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2011 Draft Class: Nicklas Jensen

by Ryan Dittrick / Edmonton Oilers

An extensive selection of dynamic, two-way centremen and game-controlling defenceman has forecasted a striking tale for the upcoming NHL Entry Draft.

Naturally, those positions are only a portion of the roster puzzle. The 2011 class is deep with skill in all areas.

While Gabriel Landeskog and Sven Baertschi have nabbed attention on the wing, several others will make their name known as the opening round progresses later in June. Teams with late-round picks will have an incredible opportunity to select elite-level talent.

Currently ranked 21st among North American skaters by NHL Central Scouting, Oshawa Generals right-winger Nicklas Jensen produced a tremendous season in southern Ontario.

In 61 regular season games with the Generals in 2010-11, Jensen amassed 29 goals and 58 points, capping a remarkably successful rookie campaign in North America.

"We've done really good so far," Jensen spoke of Oshawa’s second-place finish in the OHL’s Eastern Conference. "But we’ve got to keep battling in the last few games and win the series."

Oshawa pushed, but the Generals have since been eliminated from the post-season with a 4-1 series loss to the rival Niagara IceDogs. Disappointment aside, Jensen was now able to look back on an otherwise successful year.

"It's been a pretty good season. I had to get used to the game and as more games I played, I think the better I got," he said. "With the experience I got better and better."

Jensen spent the 2009-10 campaign in his hometown of Herning, Denmark, where he played 34 games with the Blue Fox Hockey Club. He accumulated 12 goals and 26 points that season, helping to enhance his increasing role as a budding goal-scoring threat.

"It was a unique team. I was playing with players that were almost twice my age, but they helped me learn some things that I needed to know. I think that made the change to North America easier."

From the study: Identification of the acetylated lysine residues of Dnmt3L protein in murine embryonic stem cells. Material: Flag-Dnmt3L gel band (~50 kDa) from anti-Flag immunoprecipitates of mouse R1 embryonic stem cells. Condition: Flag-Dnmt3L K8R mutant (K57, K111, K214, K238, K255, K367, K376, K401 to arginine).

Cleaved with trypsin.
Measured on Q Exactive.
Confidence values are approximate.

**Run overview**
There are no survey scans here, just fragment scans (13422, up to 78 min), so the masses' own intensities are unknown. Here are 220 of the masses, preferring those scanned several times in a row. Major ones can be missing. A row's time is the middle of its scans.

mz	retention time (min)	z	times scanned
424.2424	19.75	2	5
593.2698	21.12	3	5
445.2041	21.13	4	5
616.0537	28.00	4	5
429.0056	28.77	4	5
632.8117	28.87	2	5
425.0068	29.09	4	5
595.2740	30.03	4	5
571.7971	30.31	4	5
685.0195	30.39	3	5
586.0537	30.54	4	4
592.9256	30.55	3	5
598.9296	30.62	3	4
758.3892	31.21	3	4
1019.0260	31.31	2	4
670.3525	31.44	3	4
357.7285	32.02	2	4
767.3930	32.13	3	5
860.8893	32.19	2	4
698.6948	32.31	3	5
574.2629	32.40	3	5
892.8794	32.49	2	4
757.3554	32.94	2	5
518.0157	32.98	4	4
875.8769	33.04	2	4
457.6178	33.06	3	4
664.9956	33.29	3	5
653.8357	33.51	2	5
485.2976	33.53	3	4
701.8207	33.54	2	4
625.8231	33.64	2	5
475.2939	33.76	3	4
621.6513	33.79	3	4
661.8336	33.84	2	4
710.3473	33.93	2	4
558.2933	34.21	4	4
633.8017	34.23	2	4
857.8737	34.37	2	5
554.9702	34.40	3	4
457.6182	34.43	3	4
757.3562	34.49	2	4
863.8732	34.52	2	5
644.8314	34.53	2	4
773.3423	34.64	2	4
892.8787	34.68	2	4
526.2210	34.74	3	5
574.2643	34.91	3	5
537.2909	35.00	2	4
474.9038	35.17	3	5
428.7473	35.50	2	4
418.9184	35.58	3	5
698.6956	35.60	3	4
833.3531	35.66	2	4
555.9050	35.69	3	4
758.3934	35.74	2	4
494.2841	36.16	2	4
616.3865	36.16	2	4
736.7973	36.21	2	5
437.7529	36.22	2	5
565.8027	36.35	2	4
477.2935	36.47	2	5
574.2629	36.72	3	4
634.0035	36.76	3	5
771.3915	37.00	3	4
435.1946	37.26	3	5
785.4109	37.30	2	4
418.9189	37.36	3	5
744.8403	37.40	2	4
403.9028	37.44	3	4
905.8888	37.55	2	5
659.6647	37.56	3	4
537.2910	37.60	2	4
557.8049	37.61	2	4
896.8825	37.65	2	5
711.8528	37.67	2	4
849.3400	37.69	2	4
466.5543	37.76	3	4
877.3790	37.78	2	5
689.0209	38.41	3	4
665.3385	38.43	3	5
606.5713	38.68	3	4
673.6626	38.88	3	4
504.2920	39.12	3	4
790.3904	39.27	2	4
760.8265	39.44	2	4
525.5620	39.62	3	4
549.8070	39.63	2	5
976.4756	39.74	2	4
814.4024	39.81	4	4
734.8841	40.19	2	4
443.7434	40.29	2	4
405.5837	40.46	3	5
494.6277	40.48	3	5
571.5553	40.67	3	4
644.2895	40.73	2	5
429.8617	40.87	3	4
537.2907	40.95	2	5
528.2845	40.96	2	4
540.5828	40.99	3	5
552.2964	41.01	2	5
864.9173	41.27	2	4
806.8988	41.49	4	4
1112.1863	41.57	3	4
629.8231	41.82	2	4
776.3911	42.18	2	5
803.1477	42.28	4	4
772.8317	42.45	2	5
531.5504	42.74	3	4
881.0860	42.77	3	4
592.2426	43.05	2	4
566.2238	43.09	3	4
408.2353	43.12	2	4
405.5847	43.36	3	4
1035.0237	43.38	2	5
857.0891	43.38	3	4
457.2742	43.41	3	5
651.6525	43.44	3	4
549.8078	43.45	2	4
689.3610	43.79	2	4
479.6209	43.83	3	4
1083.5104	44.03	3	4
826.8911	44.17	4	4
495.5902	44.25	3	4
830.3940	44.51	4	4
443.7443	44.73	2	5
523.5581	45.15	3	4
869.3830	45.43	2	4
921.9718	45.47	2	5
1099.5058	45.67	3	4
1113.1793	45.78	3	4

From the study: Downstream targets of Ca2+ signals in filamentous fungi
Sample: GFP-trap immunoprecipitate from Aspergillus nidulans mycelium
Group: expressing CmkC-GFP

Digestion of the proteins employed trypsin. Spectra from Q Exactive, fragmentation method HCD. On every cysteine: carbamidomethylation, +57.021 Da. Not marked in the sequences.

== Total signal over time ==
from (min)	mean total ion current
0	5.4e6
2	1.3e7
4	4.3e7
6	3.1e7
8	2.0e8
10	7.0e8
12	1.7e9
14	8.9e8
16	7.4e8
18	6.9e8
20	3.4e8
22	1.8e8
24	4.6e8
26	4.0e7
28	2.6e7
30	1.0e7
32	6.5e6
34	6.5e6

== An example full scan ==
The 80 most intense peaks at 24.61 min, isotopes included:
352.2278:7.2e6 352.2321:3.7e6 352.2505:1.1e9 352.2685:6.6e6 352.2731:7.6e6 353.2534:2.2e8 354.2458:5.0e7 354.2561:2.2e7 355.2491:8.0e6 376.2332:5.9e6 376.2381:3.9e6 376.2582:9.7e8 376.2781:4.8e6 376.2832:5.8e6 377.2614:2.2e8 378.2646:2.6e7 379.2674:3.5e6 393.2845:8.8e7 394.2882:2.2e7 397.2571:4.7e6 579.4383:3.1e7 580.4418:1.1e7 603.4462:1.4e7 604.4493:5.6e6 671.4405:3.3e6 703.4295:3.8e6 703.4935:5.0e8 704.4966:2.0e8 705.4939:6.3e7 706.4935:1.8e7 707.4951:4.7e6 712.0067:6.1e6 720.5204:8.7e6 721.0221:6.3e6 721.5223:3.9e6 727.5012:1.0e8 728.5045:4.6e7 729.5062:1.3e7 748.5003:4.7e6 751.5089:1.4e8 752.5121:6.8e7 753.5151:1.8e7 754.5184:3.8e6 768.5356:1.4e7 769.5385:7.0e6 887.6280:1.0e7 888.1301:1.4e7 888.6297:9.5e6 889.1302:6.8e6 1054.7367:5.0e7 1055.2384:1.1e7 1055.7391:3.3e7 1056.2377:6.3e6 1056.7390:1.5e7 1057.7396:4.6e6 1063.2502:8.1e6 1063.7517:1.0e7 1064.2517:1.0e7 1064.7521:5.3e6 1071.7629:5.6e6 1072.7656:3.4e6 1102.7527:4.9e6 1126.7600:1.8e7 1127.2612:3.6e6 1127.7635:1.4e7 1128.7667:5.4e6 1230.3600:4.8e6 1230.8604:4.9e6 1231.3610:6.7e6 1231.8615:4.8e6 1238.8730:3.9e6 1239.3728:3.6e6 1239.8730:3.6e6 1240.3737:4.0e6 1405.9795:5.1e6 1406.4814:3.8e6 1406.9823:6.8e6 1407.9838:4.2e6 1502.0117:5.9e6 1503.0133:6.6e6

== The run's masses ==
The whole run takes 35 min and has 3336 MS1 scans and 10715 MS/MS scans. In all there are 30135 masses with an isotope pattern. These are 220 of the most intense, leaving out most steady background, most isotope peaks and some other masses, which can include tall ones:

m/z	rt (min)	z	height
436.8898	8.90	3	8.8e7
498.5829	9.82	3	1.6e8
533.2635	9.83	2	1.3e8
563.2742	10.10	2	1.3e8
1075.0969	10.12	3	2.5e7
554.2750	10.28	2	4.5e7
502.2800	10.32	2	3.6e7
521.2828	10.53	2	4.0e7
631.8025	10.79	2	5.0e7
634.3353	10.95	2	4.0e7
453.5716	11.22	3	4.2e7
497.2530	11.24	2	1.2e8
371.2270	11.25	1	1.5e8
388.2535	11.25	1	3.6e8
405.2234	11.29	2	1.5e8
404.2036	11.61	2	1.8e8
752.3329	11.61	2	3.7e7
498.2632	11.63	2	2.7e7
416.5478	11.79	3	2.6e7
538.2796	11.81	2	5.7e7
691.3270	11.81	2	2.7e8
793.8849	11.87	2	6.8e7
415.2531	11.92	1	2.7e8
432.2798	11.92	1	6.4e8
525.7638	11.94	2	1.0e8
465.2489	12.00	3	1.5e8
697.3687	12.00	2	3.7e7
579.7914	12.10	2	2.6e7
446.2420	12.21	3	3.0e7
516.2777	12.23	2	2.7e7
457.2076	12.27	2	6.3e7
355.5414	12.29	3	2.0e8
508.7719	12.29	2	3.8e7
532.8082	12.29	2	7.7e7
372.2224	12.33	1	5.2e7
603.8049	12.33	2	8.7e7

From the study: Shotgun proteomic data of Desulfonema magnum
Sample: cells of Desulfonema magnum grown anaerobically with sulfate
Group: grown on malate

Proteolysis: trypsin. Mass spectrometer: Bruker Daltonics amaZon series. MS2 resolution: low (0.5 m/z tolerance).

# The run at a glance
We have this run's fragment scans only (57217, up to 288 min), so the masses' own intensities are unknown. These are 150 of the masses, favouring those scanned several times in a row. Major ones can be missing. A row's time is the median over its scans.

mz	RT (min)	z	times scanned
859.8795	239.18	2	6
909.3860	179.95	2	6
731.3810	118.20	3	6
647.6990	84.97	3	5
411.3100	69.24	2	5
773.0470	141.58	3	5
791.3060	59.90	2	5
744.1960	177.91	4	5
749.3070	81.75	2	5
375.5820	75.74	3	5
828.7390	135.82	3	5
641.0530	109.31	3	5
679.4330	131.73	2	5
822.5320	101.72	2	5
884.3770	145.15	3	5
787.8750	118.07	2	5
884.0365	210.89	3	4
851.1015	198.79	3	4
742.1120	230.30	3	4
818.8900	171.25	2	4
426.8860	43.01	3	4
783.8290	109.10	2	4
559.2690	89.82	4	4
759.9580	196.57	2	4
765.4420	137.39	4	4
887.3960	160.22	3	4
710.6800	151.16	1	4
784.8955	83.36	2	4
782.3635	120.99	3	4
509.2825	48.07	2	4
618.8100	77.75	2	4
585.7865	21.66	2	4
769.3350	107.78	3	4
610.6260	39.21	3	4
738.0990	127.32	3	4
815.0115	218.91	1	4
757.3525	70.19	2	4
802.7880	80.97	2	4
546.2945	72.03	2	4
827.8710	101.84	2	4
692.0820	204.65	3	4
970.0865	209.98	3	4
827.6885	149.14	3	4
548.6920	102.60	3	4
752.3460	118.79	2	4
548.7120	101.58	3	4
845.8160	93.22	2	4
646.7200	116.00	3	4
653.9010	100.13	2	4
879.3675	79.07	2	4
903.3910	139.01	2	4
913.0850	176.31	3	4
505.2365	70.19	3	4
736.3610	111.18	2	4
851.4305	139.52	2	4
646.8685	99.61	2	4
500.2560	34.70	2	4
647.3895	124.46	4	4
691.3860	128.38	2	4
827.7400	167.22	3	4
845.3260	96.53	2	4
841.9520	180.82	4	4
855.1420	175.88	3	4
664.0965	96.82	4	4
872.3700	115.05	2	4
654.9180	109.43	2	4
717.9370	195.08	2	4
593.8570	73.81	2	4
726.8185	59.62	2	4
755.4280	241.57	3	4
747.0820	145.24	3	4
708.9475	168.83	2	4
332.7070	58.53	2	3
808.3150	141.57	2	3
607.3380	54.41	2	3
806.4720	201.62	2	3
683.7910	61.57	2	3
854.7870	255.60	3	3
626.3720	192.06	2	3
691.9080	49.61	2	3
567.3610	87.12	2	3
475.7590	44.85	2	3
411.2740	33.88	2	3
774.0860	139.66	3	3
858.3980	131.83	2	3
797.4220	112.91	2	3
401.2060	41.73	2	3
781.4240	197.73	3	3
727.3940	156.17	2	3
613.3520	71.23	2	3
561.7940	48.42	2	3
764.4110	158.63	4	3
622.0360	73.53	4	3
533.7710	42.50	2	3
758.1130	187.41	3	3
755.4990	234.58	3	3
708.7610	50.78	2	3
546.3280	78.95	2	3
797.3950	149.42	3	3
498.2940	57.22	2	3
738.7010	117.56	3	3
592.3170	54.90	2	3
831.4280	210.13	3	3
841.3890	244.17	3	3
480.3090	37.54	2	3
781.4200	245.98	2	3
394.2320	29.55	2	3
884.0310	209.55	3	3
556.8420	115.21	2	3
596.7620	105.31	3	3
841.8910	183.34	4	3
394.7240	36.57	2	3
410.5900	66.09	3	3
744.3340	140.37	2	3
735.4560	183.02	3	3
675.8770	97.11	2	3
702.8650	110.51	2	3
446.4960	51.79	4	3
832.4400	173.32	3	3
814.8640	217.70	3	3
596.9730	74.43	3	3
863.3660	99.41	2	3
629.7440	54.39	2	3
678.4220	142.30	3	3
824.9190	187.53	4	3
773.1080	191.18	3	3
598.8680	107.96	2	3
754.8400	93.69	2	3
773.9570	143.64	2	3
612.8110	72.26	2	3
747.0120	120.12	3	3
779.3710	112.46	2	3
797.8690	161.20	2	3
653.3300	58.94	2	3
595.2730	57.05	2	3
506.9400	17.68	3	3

When asked to describe his well-developed game, Jensen was clear in his intentions to become a better two-way player, while still stressing the importance of his untapped scoring potential.

"I'm probably an offensive player. With the puck or protecting the puck, I’m a goal scorer," he said.

"I'm trying really hard to make my defensive play better, because that's a really important thing in hockey. That's definitely one of the things I'm focusing on right now."

With NHL role models Alexander Ovechkin and Sidney Crosby being his source of inspiration, Jensen is looking to embark on a similar development path en route to his NHL dream.

"Everything in your game I think you can improve," he said. "We talk about that in practice. We practice over-and-over in the defensive zone, the neutral zone and the offensive zone. ... It's a never-ending process."

So far, so good.

At 6’3" and 186 pounds, Jensen is developing a well-rounded game that should translate well to NHL competition someday soon. He skates extremely well for a big man and uses his size to his advantage when necessary. Regaining control of the puck is never an issue with the poise and recovery skills that he possesses.

"I help out as much as possible in the defensive zone," Jensen said. "I use my feet and my body, get open for a pass and then go up ice to try and score goals."

Oshawa’s success this season has been guided by the players’ enthusiasm to engage in all areas. Teammate Boone Jenner, Oshawa’s top centre with 25 goals and 66 points in 63 games this season, is currently ranked 18th among North American skaters by NHL Central Scouting.

Much like the situation in Niagara, with IceDogs teammates Dougie Hamilton and Ryan Strome battling for ranking supremacy, Jensen and Jenner are having fun with the newly created rivalry.

"We both pretty much stayed in the same spot this time," said a smiling Jensen. "It’s not really serious, but we want to beat each other. We both want the bragging rights."

The 'score' will ultimately be decided on the weekend of June 24, 2011.

"Obviously I’m excited. It will be so much fun. I’m really looking forward to it."  

Author: Ryan Dittrick |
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